Twitter’s cryptocurrency scam botnets are the focus of new research aimed at fighting the phenomenon.
New research published today, Aug. 6, has shed light on the infamous phenomenon of cryptocurrency-related Twitter accounts advertising fake “giveaways,” revealing a network of at least 15,000 scam bots.
The analysis of Twitter bots, which continue to aggravate and even fool unsuspecting users, came from cybersecurity company Duo Security.
The project involved a huge tranche of 88 million Twitter accounts, with researchers using machine learning techniques to train a bot classifier.
Using just the latest 200 tweets from each account, the classifier unearthed a mesh of 15,000 bots at work spreading fake competitions and impersonating some of the cryptocurrency industry’s best-known figures and businesses.
“Users are likely to trust a tweet more or less depending on how many times it’s been retweeted or liked. Those behind this particular botnet know this, and have designed it to exploit this very tendency,” Duo data scientist Olabode Anise said in an accompanying press release.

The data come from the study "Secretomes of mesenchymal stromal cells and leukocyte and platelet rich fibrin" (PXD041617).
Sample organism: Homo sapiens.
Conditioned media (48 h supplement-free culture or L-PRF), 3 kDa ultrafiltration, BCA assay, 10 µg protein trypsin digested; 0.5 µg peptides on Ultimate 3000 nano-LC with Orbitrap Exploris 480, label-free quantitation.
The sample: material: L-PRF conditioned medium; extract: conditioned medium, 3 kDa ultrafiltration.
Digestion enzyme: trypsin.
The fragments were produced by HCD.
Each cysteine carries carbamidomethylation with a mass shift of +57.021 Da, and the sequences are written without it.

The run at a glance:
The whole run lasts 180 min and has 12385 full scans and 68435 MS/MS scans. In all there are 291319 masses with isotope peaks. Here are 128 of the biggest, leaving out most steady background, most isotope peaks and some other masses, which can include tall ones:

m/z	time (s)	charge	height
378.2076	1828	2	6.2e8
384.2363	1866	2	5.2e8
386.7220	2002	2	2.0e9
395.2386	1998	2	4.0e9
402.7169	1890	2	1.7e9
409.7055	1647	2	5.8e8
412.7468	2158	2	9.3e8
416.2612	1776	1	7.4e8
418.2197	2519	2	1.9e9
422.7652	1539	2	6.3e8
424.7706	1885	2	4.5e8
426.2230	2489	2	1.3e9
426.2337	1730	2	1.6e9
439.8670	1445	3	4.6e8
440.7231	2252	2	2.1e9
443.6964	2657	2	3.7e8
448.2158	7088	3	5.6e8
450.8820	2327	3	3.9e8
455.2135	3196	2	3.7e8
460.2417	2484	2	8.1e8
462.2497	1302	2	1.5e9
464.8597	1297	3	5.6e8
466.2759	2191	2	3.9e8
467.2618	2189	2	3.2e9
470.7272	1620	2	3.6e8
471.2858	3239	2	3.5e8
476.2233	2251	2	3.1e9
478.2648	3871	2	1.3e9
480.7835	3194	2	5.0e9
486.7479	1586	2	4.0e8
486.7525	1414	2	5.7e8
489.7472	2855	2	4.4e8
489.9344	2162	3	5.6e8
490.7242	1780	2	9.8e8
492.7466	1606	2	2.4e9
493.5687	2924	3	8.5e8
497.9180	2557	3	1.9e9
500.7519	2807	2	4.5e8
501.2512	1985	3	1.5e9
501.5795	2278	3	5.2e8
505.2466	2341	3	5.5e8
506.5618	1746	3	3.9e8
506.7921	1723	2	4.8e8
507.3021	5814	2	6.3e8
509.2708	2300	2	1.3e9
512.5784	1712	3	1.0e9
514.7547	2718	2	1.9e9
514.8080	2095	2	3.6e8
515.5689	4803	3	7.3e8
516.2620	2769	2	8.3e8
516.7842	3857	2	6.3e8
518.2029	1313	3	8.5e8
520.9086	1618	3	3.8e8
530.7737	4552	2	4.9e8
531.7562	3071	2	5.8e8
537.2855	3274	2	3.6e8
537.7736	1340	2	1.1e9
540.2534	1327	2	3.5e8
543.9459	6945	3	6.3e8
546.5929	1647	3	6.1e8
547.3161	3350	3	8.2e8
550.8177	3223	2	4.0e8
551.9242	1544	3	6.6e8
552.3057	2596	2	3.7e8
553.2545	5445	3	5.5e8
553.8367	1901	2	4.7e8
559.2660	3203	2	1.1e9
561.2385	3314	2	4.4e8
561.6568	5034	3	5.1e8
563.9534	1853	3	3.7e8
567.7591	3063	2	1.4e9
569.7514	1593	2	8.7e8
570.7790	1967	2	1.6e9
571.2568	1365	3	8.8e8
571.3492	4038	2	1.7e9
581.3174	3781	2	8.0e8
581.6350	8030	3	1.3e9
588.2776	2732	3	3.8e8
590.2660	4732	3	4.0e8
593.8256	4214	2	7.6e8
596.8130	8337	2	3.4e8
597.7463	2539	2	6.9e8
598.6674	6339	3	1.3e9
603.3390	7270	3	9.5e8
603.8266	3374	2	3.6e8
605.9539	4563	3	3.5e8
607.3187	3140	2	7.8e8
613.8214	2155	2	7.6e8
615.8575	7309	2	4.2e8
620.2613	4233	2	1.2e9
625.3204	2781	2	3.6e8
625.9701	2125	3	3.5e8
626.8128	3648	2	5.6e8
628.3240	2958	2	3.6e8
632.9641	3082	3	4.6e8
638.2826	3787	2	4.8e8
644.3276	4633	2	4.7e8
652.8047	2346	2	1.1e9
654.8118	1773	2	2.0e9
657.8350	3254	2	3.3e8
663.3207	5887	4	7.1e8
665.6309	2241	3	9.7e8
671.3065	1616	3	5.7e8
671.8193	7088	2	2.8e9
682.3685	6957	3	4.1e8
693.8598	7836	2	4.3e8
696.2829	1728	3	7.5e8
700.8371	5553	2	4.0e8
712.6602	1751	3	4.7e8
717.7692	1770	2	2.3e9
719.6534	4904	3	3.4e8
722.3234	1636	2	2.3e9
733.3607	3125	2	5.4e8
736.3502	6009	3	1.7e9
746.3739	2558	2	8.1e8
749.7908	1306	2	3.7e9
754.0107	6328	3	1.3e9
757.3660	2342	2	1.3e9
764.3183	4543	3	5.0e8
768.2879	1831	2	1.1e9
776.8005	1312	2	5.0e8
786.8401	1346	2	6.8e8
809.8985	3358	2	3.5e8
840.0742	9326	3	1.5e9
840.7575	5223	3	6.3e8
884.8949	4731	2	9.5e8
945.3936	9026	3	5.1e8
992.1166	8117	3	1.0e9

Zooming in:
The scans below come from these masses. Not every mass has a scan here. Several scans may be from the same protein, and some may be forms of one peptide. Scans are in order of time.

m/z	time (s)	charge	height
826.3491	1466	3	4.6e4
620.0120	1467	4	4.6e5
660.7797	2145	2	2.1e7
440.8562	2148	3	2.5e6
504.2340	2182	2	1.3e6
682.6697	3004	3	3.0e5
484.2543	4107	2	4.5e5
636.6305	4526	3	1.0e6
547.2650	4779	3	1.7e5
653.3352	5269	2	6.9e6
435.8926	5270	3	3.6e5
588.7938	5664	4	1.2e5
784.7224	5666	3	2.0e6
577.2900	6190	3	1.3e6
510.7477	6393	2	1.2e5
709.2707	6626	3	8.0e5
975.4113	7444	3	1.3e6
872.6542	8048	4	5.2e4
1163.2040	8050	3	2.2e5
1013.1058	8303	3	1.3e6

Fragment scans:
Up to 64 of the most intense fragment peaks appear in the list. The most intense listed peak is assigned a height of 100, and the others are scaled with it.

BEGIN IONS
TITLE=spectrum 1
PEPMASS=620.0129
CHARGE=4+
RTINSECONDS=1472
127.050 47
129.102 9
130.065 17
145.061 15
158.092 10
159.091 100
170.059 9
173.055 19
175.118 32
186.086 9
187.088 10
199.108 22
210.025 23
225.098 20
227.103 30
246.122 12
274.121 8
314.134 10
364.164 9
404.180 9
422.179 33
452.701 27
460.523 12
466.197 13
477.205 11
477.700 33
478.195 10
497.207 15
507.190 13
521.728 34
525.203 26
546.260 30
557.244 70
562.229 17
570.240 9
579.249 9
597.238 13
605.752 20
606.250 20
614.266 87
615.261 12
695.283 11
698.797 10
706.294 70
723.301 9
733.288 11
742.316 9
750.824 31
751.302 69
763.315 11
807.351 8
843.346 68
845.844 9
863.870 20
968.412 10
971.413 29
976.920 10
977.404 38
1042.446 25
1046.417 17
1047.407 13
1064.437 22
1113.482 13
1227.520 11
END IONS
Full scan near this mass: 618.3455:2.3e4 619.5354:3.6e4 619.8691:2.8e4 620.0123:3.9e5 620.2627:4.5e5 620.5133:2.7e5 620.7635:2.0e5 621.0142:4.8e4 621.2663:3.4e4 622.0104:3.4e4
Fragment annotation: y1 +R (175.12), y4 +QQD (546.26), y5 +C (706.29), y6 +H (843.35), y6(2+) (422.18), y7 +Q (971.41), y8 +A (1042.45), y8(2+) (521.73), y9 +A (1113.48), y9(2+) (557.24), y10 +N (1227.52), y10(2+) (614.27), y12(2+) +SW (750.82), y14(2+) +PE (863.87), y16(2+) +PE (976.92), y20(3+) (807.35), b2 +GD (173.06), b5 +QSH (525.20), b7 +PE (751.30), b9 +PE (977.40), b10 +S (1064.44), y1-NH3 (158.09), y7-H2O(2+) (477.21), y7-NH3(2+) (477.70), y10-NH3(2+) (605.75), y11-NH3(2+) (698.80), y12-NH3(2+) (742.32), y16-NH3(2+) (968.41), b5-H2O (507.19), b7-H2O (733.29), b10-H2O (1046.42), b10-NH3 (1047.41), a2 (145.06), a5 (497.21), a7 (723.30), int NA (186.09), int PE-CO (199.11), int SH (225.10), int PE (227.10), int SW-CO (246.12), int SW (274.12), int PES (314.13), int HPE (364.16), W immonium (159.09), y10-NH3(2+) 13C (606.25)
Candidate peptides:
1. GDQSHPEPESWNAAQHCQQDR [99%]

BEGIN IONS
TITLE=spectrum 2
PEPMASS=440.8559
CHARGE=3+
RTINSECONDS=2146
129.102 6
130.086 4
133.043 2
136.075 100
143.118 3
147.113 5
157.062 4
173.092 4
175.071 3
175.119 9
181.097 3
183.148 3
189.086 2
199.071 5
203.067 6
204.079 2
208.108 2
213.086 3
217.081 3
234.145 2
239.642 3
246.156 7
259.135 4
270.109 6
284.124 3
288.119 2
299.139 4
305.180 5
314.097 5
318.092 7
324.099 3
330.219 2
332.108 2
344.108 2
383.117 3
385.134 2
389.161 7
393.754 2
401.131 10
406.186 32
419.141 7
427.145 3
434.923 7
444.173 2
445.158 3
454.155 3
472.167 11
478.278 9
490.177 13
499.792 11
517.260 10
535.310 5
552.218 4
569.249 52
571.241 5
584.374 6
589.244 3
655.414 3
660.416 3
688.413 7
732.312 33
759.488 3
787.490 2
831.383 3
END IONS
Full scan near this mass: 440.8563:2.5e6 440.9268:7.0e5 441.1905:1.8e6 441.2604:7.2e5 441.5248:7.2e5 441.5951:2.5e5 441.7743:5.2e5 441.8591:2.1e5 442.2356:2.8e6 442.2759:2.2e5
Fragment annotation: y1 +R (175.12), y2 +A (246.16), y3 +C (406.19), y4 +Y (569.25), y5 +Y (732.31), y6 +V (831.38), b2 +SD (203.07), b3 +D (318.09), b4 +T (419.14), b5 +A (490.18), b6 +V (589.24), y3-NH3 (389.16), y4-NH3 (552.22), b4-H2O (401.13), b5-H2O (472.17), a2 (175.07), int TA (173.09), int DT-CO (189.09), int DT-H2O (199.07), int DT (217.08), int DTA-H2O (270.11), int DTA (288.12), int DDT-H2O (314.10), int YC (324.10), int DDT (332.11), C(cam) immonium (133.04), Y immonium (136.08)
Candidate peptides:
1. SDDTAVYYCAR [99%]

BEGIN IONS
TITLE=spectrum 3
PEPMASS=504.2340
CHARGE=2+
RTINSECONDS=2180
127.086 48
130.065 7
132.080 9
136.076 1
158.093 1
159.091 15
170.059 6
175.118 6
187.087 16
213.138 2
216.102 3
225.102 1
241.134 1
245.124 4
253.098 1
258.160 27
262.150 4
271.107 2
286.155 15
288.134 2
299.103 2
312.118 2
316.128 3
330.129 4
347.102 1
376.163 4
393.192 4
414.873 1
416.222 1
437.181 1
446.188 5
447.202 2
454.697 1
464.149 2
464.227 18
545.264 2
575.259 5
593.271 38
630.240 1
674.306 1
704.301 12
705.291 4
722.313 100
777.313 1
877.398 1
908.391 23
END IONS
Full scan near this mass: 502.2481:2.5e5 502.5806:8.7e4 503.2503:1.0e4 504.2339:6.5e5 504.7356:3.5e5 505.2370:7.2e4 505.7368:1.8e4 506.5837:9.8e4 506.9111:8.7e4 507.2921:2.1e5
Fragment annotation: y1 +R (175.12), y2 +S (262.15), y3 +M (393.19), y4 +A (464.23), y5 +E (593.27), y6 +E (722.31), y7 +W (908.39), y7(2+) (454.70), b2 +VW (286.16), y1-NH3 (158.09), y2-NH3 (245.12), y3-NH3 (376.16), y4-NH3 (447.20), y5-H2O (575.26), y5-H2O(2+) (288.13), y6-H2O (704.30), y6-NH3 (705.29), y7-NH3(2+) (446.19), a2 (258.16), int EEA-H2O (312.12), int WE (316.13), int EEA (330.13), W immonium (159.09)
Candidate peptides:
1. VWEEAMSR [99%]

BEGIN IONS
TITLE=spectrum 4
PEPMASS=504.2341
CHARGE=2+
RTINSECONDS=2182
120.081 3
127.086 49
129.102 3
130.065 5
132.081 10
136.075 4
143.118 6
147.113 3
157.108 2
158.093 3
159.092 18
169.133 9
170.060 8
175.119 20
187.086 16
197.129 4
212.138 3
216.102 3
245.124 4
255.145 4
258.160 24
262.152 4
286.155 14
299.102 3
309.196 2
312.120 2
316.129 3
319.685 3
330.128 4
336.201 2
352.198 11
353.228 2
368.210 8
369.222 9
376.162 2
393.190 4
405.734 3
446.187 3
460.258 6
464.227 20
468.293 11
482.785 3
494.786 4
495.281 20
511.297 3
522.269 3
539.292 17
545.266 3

Those who have fallen victim to the scams’ attempts at identity theft have long changed their Twitter handles to warn others they were not giving away coins or tokens –– such as Ethereum co-founder Vitalik Buterin’s Twitter, Vitalik Non-giver of Ether.
For those actively on “crypto Twitter,” the bots have become almost part of the scene, due to the ubiquity of their fake promotions.
Despite their huge numbers, Duo found, the bots are also actively engaged in avoiding being shut down.
“The bots’ attempts to thwart detection demonstrate the importance of analyzing an account holistically, including the metadata around the content,” Anise continued:
“For example, bot accounts will typically tweet in short bursts, causing the average time between tweets to be very low. Documenting these patterns of behavior can also be used to identify other malicious and spam botnets.”
Anise and fellow researcher, principal R&D engineer Jordan Wright, will present their findings at the 2018 Black Hat USA security conference in Las Vegas this Wednesday, August 8.
Responding to the research, Twitter said it was “aware” of the problem, telling Duo “[s]pam and certain forms of automation are against Twitter’s rules. In many cases, spammy content is hidden on Twitter on the basis of automated detections,” adding in defense “[l]ess than 5% of Twitter accounts are spam-related.”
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